Upon reaching the entrance, I chatted with the Apple employee managing the front of the line. He explained that a genius would guide me through my purchase, from selecting a model, to trying it out and getting it set up. A very friendly Apple gal arrived, shook my hand, introduced herself, and guided me through choosing models, covers, even offering to set up the iPad and reinstall all my apps so that I could play with the new iPad while walking home! She answered all my questions, and took the extra step to associate my purchases to my business account at the Apple store in Winnipeg.
The personal touch made the difference here. Apple employees managed expectations by speaking with each customer: between waiting in line, reaching the front of the line, selection, and payment, I spoke with four different employees. Each person was friendly, knowledgeable, competent, and above all, gracious. Apple, it was a pleasure doing business with you.
I’ve been a Rogers Iphone customer for nearly three years. Where I live, Rogers has been the only option for iPhone customers since the iPhone launched in Canada in August, 2008. In addition to being the exclusive provider, Rogers has the dubious distinction of offering the second most expensive iPhone contract in the world.
You’d think that with $3.2 billion in revenue in 2010, that they could afford to allocate resources to improve the customer experience. Instead, Rogers Canada is getting it all wrong. Two cases in point:
- Recently, Rogers text-spammed me on some silly offer. To opt out of future texts, I clicked on the link provided, only to arrive at an unsubscribe page lacking a mobile stylesheet. The text was impossible to read on my phone. I was unable to unsubscribe, and so now I’m doomed to receive more text spam. This story would be ironic, if it wasn’t idiotic.
- Yesterday, to thank me for my business, Rogers Canada e-mailed me with an offer to enter a contest to win Toronto FC tickets. Hmmm….I thought, I wonder if this includes airfare, since I live in Manitoba. Reading the fine print, I discover that the contest is open to Ontario residents only. Nice going, Rogers Canada! I replied to the offer e-mail to let them know of their faux pas. The auto-reply revealed that the mailbox is not monitored. It’s not the fact that Rogers Canada made the mistake that bothers me—although you’d think that they could have done a database query to develop a mailing list that would include Ontario residents only—what really irks me is that by choosing to ignore replies, they’re missing out on opportunities to discover such errors to prevent them from happening again. In a word: fail. Mistakes are ok. Not caring about mistakes is not ok. It’s arrogant, faceless, and evil.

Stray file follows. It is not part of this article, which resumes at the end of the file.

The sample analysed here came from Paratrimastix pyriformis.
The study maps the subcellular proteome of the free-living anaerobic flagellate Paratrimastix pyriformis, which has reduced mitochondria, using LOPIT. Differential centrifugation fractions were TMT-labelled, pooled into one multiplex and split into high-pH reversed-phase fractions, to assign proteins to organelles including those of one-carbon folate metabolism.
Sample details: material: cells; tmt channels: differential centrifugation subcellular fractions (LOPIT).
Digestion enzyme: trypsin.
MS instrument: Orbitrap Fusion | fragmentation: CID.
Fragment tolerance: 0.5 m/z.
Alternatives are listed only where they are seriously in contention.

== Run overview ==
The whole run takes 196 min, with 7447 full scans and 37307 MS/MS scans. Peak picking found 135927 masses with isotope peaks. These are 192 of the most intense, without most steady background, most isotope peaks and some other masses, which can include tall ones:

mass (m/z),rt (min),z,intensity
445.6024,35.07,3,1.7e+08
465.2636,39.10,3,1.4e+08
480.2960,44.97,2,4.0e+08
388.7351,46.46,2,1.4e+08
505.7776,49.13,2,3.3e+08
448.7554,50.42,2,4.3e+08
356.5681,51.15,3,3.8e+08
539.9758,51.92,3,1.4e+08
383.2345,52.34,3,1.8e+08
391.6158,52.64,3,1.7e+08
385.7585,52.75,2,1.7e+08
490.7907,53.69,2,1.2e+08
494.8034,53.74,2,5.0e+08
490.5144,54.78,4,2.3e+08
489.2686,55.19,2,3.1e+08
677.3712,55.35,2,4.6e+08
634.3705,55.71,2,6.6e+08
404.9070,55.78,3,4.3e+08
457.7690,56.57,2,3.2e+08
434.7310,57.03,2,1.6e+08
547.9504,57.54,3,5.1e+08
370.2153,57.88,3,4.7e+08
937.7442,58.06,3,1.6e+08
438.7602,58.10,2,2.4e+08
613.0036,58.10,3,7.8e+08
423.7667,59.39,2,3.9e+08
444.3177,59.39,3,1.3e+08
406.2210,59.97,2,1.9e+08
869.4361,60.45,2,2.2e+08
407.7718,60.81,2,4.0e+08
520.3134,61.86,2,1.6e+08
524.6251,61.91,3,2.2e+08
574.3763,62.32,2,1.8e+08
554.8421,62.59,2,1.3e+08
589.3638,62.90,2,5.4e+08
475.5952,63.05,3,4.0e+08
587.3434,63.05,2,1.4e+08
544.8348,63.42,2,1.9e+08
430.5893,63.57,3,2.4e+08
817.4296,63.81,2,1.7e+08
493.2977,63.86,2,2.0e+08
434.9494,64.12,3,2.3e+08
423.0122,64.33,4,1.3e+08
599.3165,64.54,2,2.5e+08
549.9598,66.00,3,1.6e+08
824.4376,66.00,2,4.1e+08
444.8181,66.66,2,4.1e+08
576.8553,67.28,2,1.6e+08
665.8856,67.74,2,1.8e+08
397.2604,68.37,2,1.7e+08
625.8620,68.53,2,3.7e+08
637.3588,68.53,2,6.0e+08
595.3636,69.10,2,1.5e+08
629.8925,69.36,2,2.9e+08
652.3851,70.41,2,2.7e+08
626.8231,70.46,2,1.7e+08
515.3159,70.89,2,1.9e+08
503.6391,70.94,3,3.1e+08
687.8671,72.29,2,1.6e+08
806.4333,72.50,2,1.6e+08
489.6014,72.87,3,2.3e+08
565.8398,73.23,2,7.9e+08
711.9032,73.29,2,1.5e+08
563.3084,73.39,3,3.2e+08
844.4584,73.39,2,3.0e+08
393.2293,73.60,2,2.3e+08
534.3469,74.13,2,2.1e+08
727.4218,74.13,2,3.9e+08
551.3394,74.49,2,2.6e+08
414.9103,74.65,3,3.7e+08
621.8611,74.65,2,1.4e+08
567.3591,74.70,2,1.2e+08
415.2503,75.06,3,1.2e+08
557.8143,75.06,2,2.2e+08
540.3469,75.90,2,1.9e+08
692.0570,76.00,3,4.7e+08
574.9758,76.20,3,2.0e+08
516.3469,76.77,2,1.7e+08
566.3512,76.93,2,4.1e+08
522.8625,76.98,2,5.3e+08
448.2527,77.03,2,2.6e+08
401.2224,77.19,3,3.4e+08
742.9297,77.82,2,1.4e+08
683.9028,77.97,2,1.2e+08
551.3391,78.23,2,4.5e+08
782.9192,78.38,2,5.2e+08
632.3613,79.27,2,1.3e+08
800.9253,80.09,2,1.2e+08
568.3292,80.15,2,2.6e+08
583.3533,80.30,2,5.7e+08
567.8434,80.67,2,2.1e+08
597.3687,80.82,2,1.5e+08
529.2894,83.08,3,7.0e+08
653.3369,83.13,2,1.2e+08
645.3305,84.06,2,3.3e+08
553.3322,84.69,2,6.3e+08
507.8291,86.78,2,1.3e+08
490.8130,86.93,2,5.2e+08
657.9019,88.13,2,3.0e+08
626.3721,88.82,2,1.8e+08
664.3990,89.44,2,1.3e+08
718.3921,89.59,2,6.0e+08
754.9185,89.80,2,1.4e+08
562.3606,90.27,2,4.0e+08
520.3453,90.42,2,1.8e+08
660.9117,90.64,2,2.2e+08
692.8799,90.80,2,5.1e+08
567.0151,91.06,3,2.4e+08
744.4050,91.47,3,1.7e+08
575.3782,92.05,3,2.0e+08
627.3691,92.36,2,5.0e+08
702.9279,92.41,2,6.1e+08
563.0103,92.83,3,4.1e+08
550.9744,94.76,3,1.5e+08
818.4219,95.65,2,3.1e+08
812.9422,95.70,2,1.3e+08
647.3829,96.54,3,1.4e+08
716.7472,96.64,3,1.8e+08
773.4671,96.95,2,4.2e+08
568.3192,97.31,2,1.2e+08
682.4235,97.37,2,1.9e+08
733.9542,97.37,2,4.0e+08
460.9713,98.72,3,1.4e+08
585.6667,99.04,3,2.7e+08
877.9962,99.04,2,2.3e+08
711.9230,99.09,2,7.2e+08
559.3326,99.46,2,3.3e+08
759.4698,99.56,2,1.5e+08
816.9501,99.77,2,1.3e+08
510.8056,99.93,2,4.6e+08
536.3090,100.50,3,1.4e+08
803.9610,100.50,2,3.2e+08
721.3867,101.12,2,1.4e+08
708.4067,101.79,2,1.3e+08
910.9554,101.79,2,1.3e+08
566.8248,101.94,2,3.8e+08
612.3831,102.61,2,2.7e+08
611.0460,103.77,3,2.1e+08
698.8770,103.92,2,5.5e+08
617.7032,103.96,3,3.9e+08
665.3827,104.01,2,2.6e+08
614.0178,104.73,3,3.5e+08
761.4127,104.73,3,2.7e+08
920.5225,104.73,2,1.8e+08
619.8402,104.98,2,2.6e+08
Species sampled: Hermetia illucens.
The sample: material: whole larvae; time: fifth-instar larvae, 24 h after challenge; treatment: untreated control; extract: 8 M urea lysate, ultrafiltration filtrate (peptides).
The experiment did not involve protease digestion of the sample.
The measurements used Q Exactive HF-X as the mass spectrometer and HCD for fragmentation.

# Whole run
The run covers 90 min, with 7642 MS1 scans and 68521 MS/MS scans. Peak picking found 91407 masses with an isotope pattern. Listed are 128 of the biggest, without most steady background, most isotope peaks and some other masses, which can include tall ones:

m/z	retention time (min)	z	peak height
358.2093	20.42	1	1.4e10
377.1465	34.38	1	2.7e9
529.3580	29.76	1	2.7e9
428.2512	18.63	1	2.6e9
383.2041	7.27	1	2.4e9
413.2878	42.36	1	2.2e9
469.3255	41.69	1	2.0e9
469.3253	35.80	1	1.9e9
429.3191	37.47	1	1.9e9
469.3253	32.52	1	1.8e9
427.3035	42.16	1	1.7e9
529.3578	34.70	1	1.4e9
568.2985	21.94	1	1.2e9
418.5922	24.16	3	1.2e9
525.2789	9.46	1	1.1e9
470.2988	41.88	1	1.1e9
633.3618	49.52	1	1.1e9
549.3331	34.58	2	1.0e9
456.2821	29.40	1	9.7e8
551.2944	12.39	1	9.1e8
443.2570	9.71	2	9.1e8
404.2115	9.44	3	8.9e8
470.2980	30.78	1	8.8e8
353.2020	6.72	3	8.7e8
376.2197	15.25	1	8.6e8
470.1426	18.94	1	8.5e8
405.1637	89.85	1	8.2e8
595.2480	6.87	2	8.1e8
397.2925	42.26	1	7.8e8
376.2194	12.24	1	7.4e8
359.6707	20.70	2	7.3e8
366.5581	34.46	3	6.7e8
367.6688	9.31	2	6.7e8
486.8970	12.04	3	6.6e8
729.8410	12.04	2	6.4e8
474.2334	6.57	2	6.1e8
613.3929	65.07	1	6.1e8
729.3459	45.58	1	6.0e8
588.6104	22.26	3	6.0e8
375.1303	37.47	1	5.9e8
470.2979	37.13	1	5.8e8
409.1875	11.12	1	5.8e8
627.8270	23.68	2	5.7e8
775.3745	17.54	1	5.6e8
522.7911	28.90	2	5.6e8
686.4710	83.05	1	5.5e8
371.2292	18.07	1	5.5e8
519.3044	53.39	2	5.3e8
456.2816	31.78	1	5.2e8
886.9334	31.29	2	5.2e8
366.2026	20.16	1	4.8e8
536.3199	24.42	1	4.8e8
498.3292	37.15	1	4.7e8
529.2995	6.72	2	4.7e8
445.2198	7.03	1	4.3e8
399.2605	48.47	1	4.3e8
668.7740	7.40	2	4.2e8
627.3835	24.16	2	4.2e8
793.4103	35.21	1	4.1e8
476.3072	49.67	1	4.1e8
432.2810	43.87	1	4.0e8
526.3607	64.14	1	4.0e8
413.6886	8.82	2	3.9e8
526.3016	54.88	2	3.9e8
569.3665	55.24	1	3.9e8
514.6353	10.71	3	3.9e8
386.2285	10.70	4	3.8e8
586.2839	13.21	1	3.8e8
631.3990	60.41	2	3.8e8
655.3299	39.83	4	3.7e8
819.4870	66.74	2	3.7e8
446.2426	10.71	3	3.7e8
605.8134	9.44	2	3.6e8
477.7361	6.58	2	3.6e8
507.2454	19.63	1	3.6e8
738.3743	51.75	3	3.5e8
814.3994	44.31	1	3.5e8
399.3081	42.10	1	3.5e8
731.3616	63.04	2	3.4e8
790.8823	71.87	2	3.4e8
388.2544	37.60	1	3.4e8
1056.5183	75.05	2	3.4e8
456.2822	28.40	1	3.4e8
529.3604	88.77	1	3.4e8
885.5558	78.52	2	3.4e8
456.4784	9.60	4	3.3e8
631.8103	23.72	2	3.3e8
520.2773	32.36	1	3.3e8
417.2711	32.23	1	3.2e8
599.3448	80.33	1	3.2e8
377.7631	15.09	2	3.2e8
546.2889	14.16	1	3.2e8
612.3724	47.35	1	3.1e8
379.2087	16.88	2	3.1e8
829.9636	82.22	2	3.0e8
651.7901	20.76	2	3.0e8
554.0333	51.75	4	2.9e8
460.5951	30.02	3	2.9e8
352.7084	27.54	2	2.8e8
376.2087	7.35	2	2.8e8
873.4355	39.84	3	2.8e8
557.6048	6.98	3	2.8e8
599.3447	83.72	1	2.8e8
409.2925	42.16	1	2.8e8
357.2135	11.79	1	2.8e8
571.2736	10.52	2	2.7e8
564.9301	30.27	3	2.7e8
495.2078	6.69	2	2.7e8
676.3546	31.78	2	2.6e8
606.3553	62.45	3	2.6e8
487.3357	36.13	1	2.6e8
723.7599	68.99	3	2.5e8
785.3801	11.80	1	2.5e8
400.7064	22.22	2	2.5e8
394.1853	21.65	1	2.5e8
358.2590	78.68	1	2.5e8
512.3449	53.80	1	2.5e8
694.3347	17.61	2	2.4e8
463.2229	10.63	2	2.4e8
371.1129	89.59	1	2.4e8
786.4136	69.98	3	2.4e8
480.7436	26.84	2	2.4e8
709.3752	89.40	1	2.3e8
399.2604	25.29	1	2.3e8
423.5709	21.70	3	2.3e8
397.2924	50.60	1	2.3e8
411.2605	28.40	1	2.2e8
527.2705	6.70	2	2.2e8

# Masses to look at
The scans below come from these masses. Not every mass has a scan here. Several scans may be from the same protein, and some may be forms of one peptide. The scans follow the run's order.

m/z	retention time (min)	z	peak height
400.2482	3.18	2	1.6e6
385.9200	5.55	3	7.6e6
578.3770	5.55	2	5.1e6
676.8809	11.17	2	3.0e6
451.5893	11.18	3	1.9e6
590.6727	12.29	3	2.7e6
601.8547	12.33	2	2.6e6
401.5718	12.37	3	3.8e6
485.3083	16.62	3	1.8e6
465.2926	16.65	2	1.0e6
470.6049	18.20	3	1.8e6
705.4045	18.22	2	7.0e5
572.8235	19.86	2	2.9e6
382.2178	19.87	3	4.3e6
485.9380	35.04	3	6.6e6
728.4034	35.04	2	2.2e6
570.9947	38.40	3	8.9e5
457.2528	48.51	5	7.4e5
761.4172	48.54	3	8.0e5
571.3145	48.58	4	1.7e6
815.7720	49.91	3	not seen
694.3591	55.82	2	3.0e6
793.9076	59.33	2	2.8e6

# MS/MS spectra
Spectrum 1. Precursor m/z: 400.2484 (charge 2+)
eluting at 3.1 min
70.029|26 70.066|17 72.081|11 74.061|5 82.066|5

I tweeted my dismay, @Rogers_Canada, as I have in the past. Promptly, I get “Sorry for the inconvenience” @replies from a very nice woman who goes by the twitter handle @RogersElise, who is apparently the only human at Rogers Canada. Since apologies for the inconvenience are all she’s able to offer, I empathize with her—an employee who is essentially the public face of a corporation with no regard for its customers. At this point though, after three “I’m sorry for the inconvenience” @replies, this is becoming patronizing.
Rogers Canada’s disregard for their customers is arrogant and pathetic. Thankfully, the evil dictatorship is about to end, as MTS enters the iPhone market at the end of March. My Rogers contract ends in August. With number portability, I’ll never look back.
Here’s an example of how American Eagle sets themselves apart with customer service. As I went in to the fitting room to try on some clothes, the clerk pointed out the button on the right, which says Don’t worry, we’ll get it. If, while you’re trying on clothes, you decide you need a different size, just press the button. This alerts the clerk who comes to ask what size you need, then goes to retrieve it from the store.
This is great—it saves the customer the hassle of putting their own clothes back on, and running around the store to find the size they need.